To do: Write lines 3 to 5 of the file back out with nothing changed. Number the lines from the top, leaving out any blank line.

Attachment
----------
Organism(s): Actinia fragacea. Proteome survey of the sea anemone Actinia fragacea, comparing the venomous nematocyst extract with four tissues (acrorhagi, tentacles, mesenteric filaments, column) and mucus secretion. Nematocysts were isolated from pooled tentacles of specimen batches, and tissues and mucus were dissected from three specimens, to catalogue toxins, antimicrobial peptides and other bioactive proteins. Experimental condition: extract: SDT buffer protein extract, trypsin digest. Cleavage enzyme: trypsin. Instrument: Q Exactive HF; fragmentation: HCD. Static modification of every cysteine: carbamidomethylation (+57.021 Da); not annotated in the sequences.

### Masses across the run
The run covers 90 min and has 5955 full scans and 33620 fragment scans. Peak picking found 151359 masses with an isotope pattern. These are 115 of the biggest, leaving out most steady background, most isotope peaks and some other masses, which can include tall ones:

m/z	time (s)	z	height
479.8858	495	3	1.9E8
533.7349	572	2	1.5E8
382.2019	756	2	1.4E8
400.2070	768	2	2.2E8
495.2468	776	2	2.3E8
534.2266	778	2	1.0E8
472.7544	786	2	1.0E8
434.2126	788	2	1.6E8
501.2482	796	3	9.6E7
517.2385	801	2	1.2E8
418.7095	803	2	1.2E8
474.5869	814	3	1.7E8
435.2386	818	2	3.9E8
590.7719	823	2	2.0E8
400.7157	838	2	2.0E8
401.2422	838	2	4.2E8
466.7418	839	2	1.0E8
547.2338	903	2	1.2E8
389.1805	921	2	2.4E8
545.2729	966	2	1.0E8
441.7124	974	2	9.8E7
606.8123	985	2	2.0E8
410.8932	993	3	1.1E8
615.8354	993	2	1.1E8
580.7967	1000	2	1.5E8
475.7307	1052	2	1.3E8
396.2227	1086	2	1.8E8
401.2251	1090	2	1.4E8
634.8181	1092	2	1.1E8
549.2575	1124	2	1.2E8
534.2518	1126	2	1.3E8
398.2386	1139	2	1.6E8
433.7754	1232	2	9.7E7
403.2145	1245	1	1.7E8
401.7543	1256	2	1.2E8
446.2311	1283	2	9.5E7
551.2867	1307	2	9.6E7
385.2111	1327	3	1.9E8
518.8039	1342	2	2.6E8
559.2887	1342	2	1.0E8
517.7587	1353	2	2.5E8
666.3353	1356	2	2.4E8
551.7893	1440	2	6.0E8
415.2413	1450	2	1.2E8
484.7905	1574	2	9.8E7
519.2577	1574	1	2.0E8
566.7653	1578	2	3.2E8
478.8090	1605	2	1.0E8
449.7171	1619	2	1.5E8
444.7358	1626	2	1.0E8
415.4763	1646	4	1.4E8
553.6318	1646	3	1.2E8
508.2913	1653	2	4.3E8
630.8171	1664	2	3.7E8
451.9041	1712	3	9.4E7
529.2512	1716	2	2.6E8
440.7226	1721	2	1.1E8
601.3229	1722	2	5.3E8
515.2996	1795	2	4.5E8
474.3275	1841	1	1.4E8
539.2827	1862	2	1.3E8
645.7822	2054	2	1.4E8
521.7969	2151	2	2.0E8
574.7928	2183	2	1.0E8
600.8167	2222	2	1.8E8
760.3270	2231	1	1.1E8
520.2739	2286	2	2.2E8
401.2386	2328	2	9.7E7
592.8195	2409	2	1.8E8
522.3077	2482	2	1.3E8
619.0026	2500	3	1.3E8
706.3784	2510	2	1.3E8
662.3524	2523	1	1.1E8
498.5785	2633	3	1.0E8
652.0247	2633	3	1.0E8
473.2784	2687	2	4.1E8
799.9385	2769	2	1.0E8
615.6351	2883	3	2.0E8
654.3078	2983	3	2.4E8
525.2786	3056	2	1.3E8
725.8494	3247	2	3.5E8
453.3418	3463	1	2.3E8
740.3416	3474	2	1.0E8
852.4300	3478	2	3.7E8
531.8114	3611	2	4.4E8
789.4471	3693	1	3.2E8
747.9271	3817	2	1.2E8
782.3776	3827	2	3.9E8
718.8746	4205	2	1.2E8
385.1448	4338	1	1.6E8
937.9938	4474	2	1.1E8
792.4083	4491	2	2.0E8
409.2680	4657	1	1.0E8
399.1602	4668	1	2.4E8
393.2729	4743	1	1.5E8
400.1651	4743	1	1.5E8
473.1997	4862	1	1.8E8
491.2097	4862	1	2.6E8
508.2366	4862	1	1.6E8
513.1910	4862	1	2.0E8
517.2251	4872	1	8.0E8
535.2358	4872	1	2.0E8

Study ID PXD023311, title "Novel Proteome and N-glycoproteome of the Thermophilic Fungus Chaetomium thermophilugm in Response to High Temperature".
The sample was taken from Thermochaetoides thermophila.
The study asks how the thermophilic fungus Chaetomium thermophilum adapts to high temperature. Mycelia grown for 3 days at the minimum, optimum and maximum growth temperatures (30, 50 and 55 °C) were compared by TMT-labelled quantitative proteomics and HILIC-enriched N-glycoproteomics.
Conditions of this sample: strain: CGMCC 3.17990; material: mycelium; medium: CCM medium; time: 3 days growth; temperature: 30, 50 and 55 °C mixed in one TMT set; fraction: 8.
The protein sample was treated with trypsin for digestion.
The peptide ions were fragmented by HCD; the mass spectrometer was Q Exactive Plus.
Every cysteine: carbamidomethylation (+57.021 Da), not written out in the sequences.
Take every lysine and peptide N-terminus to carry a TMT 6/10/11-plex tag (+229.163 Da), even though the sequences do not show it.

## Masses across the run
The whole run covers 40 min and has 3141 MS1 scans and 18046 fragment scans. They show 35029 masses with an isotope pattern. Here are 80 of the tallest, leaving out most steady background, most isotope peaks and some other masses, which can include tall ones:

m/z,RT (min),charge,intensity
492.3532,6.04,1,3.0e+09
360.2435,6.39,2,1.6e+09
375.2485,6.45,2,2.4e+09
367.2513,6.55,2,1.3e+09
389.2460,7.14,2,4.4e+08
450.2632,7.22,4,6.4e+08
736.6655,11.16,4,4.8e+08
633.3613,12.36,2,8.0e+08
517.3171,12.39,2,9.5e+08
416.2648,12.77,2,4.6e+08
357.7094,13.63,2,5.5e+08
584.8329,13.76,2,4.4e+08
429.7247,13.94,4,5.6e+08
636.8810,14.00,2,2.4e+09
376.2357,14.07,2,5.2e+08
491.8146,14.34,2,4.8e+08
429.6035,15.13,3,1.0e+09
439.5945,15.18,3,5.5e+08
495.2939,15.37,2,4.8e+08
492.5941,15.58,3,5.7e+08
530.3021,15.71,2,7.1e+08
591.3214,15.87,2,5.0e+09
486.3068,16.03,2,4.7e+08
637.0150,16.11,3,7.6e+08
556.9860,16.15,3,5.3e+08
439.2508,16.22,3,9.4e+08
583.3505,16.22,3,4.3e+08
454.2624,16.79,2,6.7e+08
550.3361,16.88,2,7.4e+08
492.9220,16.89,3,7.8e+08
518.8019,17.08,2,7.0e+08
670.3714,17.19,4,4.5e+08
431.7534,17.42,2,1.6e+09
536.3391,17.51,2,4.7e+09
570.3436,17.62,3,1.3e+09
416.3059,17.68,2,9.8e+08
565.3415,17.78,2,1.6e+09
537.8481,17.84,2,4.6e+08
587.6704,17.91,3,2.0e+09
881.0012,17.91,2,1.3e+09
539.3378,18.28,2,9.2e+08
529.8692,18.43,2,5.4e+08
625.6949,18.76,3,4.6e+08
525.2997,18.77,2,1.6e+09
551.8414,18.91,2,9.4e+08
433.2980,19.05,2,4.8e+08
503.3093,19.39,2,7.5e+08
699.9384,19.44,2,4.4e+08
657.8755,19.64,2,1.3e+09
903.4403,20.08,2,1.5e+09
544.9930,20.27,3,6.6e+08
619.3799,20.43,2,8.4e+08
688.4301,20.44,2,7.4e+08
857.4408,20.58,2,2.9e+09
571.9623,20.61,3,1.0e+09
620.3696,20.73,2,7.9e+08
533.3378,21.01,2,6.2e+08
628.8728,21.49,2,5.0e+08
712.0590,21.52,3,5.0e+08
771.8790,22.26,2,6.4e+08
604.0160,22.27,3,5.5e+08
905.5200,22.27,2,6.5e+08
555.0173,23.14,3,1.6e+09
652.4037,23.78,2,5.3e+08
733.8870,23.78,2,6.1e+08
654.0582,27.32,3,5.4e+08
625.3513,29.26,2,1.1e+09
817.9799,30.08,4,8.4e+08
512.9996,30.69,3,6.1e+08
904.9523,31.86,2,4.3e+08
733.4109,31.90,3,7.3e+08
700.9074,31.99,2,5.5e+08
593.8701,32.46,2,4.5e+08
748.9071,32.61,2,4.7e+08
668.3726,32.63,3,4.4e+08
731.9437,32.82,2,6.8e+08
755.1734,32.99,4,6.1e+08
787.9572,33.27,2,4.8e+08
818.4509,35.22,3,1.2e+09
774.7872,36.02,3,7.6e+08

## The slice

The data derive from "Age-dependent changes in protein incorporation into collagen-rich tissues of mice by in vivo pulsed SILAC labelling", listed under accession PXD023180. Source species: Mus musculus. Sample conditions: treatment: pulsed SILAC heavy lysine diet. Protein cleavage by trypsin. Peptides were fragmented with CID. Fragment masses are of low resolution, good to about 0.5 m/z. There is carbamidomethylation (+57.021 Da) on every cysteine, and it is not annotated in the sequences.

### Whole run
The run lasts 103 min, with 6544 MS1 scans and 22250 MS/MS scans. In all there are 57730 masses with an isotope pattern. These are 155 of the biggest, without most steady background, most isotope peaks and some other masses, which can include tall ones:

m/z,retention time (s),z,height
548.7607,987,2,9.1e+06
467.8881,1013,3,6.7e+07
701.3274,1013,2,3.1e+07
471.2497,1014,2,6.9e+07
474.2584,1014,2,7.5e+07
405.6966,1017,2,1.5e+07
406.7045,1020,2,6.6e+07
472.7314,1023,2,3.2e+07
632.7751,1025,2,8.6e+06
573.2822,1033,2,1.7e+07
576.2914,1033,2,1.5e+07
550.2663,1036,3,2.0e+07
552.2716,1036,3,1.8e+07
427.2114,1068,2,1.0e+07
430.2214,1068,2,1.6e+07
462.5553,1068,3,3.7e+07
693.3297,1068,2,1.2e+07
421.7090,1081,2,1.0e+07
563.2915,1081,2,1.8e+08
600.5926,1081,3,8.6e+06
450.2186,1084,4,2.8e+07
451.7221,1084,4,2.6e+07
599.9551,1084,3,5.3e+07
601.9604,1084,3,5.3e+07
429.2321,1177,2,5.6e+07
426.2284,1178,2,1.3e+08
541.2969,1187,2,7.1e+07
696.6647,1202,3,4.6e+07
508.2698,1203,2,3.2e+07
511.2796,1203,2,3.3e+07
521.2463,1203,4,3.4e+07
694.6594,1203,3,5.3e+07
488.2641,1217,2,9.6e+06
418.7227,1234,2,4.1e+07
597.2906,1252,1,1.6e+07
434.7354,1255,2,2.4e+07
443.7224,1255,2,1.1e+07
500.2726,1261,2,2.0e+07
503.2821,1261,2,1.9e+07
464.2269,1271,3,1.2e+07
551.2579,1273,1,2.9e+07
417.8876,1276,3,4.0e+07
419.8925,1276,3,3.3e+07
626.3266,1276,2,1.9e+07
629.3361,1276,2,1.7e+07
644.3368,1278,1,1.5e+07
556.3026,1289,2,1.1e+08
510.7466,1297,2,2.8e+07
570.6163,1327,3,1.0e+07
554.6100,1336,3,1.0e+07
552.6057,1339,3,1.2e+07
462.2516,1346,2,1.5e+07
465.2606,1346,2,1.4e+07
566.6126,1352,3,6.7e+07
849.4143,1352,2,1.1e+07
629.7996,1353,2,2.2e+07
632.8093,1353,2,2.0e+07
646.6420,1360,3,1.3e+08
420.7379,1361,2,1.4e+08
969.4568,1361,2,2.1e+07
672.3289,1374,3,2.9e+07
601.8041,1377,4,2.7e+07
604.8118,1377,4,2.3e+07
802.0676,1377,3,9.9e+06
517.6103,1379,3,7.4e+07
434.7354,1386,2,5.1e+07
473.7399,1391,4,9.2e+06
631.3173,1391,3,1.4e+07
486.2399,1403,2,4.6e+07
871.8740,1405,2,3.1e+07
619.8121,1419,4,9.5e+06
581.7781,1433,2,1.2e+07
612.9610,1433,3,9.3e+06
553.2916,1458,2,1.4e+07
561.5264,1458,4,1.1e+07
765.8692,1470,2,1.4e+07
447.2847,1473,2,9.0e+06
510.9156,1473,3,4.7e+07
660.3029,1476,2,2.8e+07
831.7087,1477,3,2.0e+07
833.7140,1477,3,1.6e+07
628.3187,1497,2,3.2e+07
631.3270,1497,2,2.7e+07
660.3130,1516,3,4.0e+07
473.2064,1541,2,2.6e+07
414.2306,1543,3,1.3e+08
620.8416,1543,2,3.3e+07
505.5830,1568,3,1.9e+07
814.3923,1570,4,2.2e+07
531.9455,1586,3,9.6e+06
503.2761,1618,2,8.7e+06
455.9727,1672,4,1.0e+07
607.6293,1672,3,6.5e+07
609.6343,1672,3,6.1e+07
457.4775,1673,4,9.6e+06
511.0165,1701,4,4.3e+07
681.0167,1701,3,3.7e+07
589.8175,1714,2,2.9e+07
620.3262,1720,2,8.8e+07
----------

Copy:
The run covers 90 min and has 5955 full scans and 33620 fragment scans. Peak picking found 151359 masses with an isotope pattern. These are 115 of the biggest, leaving out most steady background, most isotope peaks and some other masses, which can include tall ones:

m/z	time (s)	z	height
479.8858	495	3	1.9E8